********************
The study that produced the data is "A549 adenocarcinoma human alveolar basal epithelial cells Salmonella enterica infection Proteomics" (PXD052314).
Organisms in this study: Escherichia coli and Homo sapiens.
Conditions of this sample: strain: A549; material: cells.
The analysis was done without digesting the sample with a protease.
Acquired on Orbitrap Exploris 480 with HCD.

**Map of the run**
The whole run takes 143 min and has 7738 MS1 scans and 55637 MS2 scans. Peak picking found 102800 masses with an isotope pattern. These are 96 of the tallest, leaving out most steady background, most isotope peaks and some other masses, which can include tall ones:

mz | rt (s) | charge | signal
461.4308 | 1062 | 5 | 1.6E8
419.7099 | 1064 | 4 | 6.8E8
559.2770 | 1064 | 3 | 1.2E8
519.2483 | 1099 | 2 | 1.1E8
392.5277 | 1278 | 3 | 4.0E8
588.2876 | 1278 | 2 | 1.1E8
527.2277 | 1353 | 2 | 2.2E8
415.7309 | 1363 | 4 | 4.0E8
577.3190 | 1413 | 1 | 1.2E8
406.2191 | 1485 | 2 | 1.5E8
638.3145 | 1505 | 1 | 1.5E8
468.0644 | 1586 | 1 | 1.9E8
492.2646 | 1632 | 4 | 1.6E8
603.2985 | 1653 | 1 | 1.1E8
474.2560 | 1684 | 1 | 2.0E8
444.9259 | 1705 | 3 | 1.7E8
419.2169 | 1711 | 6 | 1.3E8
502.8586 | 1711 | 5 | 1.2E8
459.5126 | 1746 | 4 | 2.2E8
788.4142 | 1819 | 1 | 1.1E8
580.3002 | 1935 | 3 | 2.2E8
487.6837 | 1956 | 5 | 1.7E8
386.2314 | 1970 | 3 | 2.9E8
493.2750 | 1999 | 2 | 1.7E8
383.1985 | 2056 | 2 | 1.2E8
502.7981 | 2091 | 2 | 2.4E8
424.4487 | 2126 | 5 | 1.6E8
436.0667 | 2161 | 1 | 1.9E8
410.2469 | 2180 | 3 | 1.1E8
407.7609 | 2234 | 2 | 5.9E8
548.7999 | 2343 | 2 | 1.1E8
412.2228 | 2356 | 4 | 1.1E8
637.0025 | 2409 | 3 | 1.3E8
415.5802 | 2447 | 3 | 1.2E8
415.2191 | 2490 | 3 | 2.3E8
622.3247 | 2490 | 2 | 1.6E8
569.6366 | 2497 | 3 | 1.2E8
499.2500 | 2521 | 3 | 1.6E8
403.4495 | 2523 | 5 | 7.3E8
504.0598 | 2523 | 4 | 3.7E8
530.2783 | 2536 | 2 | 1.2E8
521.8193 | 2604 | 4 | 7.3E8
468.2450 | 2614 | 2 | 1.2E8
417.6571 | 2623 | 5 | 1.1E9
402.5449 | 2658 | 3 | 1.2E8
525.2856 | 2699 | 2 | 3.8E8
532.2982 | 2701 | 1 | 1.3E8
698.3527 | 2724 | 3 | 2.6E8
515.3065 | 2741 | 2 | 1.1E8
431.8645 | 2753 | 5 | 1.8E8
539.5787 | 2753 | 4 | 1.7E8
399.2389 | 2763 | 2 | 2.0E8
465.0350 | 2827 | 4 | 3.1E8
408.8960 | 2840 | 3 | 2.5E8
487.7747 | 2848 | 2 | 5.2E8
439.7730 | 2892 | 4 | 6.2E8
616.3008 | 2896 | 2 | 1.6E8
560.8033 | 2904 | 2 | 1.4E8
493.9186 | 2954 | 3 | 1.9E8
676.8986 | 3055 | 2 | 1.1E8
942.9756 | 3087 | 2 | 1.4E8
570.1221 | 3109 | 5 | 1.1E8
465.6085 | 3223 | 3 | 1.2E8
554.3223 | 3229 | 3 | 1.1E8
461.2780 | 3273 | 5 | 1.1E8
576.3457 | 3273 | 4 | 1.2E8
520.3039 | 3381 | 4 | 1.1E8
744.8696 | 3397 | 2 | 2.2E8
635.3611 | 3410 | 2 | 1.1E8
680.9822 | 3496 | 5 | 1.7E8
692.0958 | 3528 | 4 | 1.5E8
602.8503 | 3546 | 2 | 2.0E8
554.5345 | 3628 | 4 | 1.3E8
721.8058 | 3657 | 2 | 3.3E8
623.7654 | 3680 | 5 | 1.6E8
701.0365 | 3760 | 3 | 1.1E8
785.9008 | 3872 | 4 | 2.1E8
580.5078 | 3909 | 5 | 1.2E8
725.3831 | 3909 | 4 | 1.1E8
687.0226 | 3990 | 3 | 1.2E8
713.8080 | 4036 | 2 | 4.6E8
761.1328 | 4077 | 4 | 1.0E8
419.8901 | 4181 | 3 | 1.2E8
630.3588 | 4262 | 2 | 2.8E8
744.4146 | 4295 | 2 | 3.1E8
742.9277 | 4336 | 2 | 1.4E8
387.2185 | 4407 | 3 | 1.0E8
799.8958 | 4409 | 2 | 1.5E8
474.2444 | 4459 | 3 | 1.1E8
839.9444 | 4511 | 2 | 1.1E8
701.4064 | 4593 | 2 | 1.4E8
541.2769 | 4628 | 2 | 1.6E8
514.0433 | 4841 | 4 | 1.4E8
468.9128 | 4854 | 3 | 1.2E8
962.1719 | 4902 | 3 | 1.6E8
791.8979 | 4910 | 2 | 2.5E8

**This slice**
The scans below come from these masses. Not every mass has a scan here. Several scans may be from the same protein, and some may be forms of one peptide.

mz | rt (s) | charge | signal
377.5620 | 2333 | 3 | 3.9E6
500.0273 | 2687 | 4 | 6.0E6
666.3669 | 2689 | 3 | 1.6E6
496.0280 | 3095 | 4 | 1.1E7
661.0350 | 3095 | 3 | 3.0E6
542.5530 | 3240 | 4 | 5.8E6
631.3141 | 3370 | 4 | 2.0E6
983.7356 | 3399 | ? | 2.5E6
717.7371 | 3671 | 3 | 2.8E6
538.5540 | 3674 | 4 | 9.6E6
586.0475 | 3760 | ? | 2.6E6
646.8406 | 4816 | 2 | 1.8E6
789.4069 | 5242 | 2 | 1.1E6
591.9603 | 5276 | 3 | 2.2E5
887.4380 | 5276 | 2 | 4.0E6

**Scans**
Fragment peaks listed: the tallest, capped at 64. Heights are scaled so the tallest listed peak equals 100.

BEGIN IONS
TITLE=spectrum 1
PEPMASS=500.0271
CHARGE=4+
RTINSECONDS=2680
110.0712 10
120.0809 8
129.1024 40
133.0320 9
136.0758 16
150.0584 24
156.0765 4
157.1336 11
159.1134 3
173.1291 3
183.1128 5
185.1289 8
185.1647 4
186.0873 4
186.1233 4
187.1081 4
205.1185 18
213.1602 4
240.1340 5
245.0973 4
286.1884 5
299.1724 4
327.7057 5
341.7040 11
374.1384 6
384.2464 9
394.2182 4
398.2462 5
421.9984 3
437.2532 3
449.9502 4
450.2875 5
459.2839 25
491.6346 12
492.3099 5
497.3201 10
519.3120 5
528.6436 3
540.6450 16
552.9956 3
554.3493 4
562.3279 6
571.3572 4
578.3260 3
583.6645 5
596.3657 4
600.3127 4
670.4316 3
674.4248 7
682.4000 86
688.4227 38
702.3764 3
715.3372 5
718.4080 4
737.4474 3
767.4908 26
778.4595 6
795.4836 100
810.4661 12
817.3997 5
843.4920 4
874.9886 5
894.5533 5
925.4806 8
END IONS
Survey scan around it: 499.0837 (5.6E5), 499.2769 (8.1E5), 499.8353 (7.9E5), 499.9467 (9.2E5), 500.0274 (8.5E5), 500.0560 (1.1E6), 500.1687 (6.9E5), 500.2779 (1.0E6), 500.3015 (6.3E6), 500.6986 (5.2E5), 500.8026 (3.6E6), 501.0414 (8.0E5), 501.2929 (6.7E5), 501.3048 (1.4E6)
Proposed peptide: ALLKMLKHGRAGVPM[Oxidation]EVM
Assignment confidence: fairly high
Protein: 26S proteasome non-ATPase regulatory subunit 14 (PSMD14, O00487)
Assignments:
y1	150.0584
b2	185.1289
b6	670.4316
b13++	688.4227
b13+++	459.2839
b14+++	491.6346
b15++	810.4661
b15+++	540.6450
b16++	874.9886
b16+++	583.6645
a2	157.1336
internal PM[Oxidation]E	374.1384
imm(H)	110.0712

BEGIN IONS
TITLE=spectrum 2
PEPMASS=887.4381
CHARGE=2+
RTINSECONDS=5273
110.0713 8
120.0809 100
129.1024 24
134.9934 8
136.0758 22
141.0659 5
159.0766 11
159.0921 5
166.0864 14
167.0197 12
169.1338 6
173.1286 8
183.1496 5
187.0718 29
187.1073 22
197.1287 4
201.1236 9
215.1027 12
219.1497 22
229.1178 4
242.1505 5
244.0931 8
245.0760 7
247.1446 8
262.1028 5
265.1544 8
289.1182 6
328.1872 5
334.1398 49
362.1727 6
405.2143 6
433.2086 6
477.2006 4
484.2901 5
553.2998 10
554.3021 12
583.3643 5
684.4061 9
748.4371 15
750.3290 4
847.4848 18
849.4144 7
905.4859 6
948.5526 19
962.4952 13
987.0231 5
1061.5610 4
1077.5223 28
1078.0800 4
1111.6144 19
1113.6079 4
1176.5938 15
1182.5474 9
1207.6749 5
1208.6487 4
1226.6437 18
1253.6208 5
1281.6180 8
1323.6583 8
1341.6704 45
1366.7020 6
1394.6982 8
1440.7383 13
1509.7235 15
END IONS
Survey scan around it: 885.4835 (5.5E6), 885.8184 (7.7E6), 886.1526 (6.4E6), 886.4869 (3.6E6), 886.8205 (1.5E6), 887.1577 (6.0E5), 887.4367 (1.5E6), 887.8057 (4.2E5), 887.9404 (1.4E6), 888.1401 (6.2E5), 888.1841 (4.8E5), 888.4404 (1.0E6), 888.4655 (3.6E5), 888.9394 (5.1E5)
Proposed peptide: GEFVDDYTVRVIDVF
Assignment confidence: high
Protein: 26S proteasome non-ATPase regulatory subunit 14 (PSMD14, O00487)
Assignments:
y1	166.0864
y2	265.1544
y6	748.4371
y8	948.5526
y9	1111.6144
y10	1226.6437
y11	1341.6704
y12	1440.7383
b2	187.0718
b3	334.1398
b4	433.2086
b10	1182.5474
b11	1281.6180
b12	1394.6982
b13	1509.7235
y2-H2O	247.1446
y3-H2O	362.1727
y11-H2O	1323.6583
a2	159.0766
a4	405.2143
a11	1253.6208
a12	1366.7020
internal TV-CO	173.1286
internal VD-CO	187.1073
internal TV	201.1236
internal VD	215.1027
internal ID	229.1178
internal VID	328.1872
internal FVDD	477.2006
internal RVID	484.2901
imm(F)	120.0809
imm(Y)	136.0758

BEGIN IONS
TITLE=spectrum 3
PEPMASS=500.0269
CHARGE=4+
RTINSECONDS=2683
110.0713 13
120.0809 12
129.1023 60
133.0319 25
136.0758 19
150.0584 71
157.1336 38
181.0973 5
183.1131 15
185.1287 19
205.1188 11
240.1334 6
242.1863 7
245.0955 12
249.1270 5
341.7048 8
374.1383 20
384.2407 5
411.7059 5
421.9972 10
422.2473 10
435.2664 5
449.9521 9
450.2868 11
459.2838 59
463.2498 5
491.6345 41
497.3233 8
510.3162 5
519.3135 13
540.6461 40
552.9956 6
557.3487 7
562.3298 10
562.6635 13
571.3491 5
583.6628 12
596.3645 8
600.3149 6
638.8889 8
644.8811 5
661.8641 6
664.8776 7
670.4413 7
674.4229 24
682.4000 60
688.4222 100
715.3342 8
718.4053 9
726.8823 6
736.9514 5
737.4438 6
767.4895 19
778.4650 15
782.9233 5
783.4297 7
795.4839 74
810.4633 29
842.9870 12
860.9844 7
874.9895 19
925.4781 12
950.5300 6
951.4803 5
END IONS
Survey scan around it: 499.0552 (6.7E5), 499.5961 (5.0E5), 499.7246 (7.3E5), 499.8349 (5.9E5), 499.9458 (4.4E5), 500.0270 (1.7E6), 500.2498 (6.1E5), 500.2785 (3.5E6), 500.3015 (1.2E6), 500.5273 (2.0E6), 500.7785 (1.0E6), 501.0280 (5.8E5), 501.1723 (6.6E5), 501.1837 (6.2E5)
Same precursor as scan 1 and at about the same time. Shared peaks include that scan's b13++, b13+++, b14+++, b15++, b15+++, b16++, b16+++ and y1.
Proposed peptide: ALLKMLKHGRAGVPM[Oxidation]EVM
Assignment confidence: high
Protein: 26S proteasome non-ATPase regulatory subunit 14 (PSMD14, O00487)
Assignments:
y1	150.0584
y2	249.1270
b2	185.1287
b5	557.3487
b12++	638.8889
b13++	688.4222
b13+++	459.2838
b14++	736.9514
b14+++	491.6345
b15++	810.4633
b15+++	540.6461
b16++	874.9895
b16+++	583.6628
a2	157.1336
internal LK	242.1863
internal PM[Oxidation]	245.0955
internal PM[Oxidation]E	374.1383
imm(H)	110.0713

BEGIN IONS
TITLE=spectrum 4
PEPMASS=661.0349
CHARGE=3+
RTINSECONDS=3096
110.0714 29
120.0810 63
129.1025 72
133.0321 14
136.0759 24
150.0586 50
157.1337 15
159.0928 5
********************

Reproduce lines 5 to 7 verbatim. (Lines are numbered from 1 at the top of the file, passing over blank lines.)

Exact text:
Acquired on Orbitrap Exploris 480 with HCD.

**Map of the run**
The whole run takes 143 min and has 7738 MS1 scans and 55637 MS2 scans. Peak picking found 102800 masses with an isotope pattern. These are 96 of the tallest, leaving out most steady background, most isotope peaks and some other masses, which can include tall ones: